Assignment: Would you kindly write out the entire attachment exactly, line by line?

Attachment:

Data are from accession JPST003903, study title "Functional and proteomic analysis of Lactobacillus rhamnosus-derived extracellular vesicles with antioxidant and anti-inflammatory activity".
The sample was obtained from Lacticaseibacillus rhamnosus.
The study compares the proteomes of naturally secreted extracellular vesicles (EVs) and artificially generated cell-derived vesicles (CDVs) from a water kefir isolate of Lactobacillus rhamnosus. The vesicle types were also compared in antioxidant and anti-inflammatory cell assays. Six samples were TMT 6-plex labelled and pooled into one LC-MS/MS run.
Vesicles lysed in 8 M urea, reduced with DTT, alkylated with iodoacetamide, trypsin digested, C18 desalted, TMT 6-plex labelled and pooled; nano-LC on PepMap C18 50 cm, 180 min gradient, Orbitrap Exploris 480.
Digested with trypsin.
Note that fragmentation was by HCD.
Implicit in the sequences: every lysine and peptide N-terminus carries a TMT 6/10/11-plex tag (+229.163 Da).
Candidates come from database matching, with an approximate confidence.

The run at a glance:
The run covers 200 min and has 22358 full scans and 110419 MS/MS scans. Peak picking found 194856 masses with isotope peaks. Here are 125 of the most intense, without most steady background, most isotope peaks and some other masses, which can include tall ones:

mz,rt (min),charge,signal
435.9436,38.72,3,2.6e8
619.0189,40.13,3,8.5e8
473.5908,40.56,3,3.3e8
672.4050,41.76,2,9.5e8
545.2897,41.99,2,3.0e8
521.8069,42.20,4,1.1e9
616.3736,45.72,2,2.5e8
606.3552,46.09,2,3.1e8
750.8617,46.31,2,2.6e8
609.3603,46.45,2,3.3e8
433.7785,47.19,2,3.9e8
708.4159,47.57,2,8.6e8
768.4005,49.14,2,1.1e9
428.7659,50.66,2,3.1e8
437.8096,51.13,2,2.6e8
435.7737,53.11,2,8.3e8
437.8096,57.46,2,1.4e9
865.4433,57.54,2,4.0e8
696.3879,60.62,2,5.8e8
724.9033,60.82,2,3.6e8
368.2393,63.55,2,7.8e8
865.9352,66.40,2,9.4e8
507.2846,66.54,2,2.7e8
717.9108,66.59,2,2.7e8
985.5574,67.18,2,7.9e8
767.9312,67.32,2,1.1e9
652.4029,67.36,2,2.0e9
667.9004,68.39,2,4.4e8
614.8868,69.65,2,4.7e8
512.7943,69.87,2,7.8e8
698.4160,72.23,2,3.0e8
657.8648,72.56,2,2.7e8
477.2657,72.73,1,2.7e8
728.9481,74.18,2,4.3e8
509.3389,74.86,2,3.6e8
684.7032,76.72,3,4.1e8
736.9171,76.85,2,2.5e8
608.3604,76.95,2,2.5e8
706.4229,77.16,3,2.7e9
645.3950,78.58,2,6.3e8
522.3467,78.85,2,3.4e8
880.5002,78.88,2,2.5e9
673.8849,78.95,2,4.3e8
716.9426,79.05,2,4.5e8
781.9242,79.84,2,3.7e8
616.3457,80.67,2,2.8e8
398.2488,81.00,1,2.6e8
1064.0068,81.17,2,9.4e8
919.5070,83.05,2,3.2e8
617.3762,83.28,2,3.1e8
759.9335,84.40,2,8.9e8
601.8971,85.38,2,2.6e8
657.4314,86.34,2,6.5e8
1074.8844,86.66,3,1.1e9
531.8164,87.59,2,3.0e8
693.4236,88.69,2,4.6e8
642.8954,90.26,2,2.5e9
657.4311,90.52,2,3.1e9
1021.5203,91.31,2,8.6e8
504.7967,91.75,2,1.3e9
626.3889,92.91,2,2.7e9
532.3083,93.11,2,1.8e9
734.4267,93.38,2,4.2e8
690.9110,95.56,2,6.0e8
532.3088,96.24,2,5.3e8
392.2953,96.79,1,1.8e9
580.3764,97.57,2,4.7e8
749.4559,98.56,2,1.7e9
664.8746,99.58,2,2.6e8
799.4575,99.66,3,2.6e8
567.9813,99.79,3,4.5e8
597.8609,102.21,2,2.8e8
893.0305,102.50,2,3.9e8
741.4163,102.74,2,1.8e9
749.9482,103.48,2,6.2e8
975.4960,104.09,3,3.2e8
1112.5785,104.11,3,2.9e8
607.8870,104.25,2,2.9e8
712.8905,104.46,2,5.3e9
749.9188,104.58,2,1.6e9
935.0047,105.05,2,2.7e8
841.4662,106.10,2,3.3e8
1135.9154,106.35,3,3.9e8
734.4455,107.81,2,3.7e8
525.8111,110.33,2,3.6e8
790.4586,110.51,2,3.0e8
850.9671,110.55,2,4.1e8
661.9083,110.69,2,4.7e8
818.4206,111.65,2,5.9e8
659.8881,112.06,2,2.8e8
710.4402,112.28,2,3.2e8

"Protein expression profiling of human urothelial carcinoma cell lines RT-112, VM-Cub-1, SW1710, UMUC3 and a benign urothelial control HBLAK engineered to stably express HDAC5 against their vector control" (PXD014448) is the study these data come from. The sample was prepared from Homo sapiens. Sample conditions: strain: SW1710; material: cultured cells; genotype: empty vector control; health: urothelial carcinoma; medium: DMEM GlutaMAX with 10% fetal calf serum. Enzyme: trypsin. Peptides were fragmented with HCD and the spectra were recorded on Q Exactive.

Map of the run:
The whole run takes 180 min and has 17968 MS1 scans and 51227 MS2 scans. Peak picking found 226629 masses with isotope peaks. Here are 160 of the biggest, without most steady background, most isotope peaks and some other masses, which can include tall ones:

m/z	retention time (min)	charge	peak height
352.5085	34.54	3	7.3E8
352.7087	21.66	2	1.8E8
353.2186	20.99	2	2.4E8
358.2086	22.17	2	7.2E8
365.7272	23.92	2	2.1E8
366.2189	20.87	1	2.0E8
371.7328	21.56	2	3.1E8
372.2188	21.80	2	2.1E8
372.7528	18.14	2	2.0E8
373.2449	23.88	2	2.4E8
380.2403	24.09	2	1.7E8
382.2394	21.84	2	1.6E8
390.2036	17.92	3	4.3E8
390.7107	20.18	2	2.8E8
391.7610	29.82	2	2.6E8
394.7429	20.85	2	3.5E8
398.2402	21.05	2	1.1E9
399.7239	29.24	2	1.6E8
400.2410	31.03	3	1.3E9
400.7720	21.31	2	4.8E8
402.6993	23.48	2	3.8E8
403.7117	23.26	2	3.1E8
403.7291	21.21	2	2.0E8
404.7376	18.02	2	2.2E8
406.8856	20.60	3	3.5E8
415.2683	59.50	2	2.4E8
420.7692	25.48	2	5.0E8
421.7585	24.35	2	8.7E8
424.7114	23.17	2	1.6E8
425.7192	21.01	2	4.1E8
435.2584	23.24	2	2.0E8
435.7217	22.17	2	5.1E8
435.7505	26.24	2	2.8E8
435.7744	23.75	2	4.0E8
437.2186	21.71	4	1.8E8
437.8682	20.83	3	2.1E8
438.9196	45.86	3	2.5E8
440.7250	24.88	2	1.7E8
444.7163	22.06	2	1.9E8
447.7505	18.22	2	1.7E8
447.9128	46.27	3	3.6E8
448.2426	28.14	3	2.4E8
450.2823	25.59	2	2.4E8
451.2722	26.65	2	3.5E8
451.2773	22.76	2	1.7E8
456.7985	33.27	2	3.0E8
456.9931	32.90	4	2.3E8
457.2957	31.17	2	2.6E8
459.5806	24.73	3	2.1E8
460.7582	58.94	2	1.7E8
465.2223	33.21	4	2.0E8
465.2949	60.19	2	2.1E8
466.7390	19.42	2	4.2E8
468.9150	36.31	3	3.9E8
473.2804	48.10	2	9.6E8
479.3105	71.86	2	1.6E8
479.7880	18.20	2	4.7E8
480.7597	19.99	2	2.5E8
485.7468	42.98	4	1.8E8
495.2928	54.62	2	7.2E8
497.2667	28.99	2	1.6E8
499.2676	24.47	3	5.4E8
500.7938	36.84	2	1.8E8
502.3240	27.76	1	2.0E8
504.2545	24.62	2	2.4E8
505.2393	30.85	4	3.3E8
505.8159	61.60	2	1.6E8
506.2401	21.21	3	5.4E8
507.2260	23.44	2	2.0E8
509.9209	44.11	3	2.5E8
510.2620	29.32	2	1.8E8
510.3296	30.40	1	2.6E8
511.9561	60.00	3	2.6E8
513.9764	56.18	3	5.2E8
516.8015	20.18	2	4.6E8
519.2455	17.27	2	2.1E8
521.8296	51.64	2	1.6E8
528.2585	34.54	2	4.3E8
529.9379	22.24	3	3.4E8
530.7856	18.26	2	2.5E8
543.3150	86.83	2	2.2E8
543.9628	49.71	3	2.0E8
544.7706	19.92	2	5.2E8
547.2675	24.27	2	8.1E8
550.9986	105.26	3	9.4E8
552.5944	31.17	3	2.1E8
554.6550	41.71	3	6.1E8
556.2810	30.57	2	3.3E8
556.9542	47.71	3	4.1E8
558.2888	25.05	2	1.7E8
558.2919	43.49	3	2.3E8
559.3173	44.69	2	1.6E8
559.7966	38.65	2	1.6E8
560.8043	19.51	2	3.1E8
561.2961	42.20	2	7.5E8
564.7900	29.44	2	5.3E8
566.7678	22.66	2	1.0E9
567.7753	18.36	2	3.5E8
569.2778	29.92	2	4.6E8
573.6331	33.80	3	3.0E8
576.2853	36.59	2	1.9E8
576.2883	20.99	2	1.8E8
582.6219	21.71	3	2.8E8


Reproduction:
Data are from accession JPST003903, study title "Functional and proteomic analysis of Lactobacillus rhamnosus-derived extracellular vesicles with antioxidant and anti-inflammatory activity".
The sample was obtained from Lacticaseibacillus rhamnosus.
The study compares the proteomes of naturally secreted extracellular vesicles (EVs) and artificially generated cell-derived vesicles (CDVs) from a water kefir isolate of Lactobacillus rhamnosus. The vesicle types were also compared in antioxidant and anti-inflammatory cell assays. Six samples were TMT 6-plex labelled and pooled into one LC-MS/MS run.
Vesicles lysed in 8 M urea, reduced with DTT, alkylated with iodoacetamide, trypsin digested, C18 desalted, TMT 6-plex labelled and pooled; nano-LC on PepMap C18 50 cm, 180 min gradient, Orbitrap Exploris 480.
Digested with trypsin.
Note that fragmentation was by HCD.
Implicit in the sequences: every lysine and peptide N-terminus carries a TMT 6/10/11-plex tag (+229.163 Da).
Candidates come from database matching, with an approximate confidence.

The run at a glance:
The run covers 200 min and has 22358 full scans and 110419 MS/MS scans. Peak picking found 194856 masses with isotope peaks. Here are 125 of the most intense, without most steady background, most isotope peaks and some other masses, which can include tall ones:

mz,rt (min),charge,signal
435.9436,38.72,3,2.6e8
619.0189,40.13,3,8.5e8
473.5908,40.56,3,3.3e8
672.4050,41.76,2,9.5e8
545.2897,41.99,2,3.0e8
521.8069,42.20,4,1.1e9
616.3736,45.72,2,2.5e8
606.3552,46.09,2,3.1e8
750.8617,46.31,2,2.6e8
609.3603,46.45,2,3.3e8
433.7785,47.19,2,3.9e8
708.4159,47.57,2,8.6e8
768.4005,49.14,2,1.1e9
428.7659,50.66,2,3.1e8
437.8096,51.13,2,2.6e8
435.7737,53.11,2,8.3e8
437.8096,57.46,2,1.4e9
865.4433,57.54,2,4.0e8
696.3879,60.62,2,5.8e8
724.9033,60.82,2,3.6e8
368.2393,63.55,2,7.8e8
865.9352,66.40,2,9.4e8
507.2846,66.54,2,2.7e8
717.9108,66.59,2,2.7e8
985.5574,67.18,2,7.9e8
767.9312,67.32,2,1.1e9
652.4029,67.36,2,2.0e9
667.9004,68.39,2,4.4e8
614.8868,69.65,2,4.7e8
512.7943,69.87,2,7.8e8
698.4160,72.23,2,3.0e8
657.8648,72.56,2,2.7e8
477.2657,72.73,1,2.7e8
728.9481,74.18,2,4.3e8
509.3389,74.86,2,3.6e8
684.7032,76.72,3,4.1e8
736.9171,76.85,2,2.5e8
608.3604,76.95,2,2.5e8
706.4229,77.16,3,2.7e9
645.3950,78.58,2,6.3e8
522.3467,78.85,2,3.4e8
880.5002,78.88,2,2.5e9
673.8849,78.95,2,4.3e8
716.9426,79.05,2,4.5e8
781.9242,79.84,2,3.7e8
616.3457,80.67,2,2.8e8
398.2488,81.00,1,2.6e8
1064.0068,81.17,2,9.4e8
919.5070,83.05,2,3.2e8
617.3762,83.28,2,3.1e8
759.9335,84.40,2,8.9e8
601.8971,85.38,2,2.6e8
657.4314,86.34,2,6.5e8
1074.8844,86.66,3,1.1e9
531.8164,87.59,2,3.0e8
693.4236,88.69,2,4.6e8
642.8954,90.26,2,2.5e9
657.4311,90.52,2,3.1e9
1021.5203,91.31,2,8.6e8
504.7967,91.75,2,1.3e9
626.3889,92.91,2,2.7e9
532.3083,93.11,2,1.8e9
734.4267,93.38,2,4.2e8
690.9110,95.56,2,6.0e8
532.3088,96.24,2,5.3e8
392.2953,96.79,1,1.8e9
580.3764,97.57,2,4.7e8
749.4559,98.56,2,1.7e9
664.8746,99.58,2,2.6e8
799.4575,99.66,3,2.6e8
567.9813,99.79,3,4.5e8
597.8609,102.21,2,2.8e8
893.0305,102.50,2,3.9e8
741.4163,102.74,2,1.8e9
749.9482,103.48,2,6.2e8
975.4960,104.09,3,3.2e8
1112.5785,104.11,3,2.9e8
607.8870,104.25,2,2.9e8
712.8905,104.46,2,5.3e9
749.9188,104.58,2,1.6e9
935.0047,105.05,2,2.7e8
841.4662,106.10,2,3.3e8
1135.9154,106.35,3,3.9e8
734.4455,107.81,2,3.7e8
525.8111,110.33,2,3.6e8
790.4586,110.51,2,3.0e8
850.9671,110.55,2,4.1e8
661.9083,110.69,2,4.7e8
818.4206,111.65,2,5.9e8
659.8881,112.06,2,2.8e8
710.4402,112.28,2,3.2e8

"Protein expression profiling of human urothelial carcinoma cell lines RT-112, VM-Cub-1, SW1710, UMUC3 and a benign urothelial control HBLAK engineered to stably express HDAC5 against their vector control" (PXD014448) is the study these data come from. The sample was prepared from Homo sapiens. Sample conditions: strain: SW1710; material: cultured cells; genotype: empty vector control; health: urothelial carcinoma; medium: DMEM GlutaMAX with 10% fetal calf serum. Enzyme: trypsin. Peptides were fragmented with HCD and the spectra were recorded on Q Exactive.

Map of the run:
The whole run takes 180 min and has 17968 MS1 scans and 51227 MS2 scans. Peak picking found 226629 masses with isotope peaks. Here are 160 of the biggest, without most steady background, most isotope peaks and some other masses, which can include tall ones:

m/z	retention time (min)	charge	peak height
352.5085	34.54	3	7.3E8
352.7087	21.66	2	1.8E8
353.2186	20.99	2	2.4E8
358.2086	22.17	2	7.2E8
365.7272	23.92	2	2.1E8
366.2189	20.87	1	2.0E8
371.7328	21.56	2	3.1E8
372.2188	21.80	2	2.1E8
372.7528	18.14	2	2.0E8
373.2449	23.88	2	2.4E8
380.2403	24.09	2	1.7E8
382.2394	21.84	2	1.6E8
390.2036	17.92	3	4.3E8
390.7107	20.18	2	2.8E8
391.7610	29.82	2	2.6E8
394.7429	20.85	2	3.5E8
398.2402	21.05	2	1.1E9
399.7239	29.24	2	1.6E8
400.2410	31.03	3	1.3E9
400.7720	21.31	2	4.8E8
402.6993	23.48	2	3.8E8
403.7117	23.26	2	3.1E8
403.7291	21.21	2	2.0E8
404.7376	18.02	2	2.2E8
406.8856	20.60	3	3.5E8
415.2683	59.50	2	2.4E8
420.7692	25.48	2	5.0E8
421.7585	24.35	2	8.7E8
424.7114	23.17	2	1.6E8
425.7192	21.01	2	4.1E8
435.2584	23.24	2	2.0E8
435.7217	22.17	2	5.1E8
435.7505	26.24	2	2.8E8
435.7744	23.75	2	4.0E8
437.2186	21.71	4	1.8E8
437.8682	20.83	3	2.1E8
438.9196	45.86	3	2.5E8
440.7250	24.88	2	1.7E8
444.7163	22.06	2	1.9E8
447.7505	18.22	2	1.7E8
447.9128	46.27	3	3.6E8
448.2426	28.14	3	2.4E8
450.2823	25.59	2	2.4E8
451.2722	26.65	2	3.5E8
451.2773	22.76	2	1.7E8
456.7985	33.27	2	3.0E8
456.9931	32.90	4	2.3E8
457.2957	31.17	2	2.6E8
459.5806	24.73	3	2.1E8
460.7582	58.94	2	1.7E8
465.2223	33.21	4	2.0E8
465.2949	60.19	2	2.1E8
466.7390	19.42	2	4.2E8
468.9150	36.31	3	3.9E8
473.2804	48.10	2	9.6E8
479.3105	71.86	2	1.6E8
479.7880	18.20	2	4.7E8
480.7597	19.99	2	2.5E8
485.7468	42.98	4	1.8E8
495.2928	54.62	2	7.2E8
497.2667	28.99	2	1.6E8
499.2676	24.47	3	5.4E8
500.7938	36.84	2	1.8E8
502.3240	27.76	1	2.0E8
504.2545	24.62	2	2.4E8
505.2393	30.85	4	3.3E8
505.8159	61.60	2	1.6E8
506.2401	21.21	3	5.4E8
507.2260	23.44	2	2.0E8
509.9209	44.11	3	2.5E8
510.2620	29.32	2	1.8E8
510.3296	30.40	1	2.6E8
511.9561	60.00	3	2.6E8
513.9764	56.18	3	5.2E8
516.8015	20.18	2	4.6E8
519.2455	17.27	2	2.1E8
521.8296	51.64	2	1.6E8
528.2585	34.54	2	4.3E8
529.9379	22.24	3	3.4E8
530.7856	18.26	2	2.5E8
543.3150	86.83	2	2.2E8
543.9628	49.71	3	2.0E8
544.7706	19.92	2	5.2E8
547.2675	24.27	2	8.1E8
550.9986	105.26	3	9.4E8
552.5944	31.17	3	2.1E8
554.6550	41.71	3	6.1E8
556.2810	30.57	2	3.3E8
556.9542	47.71	3	4.1E8
558.2888	25.05	2	1.7E8
558.2919	43.49	3	2.3E8
559.3173	44.69	2	1.6E8
559.7966	38.65	2	1.6E8
560.8043	19.51	2	3.1E8
561.2961	42.20	2	7.5E8
564.7900	29.44	2	5.3E8
566.7678	22.66	2	1.0E9
567.7753	18.36	2	3.5E8
569.2778	29.92	2	4.6E8
573.6331	33.80	3	3.0E8
576.2853	36.59	2	1.9E8
576.2883	20.99	2	1.8E8
582.6219	21.71	3	2.8E8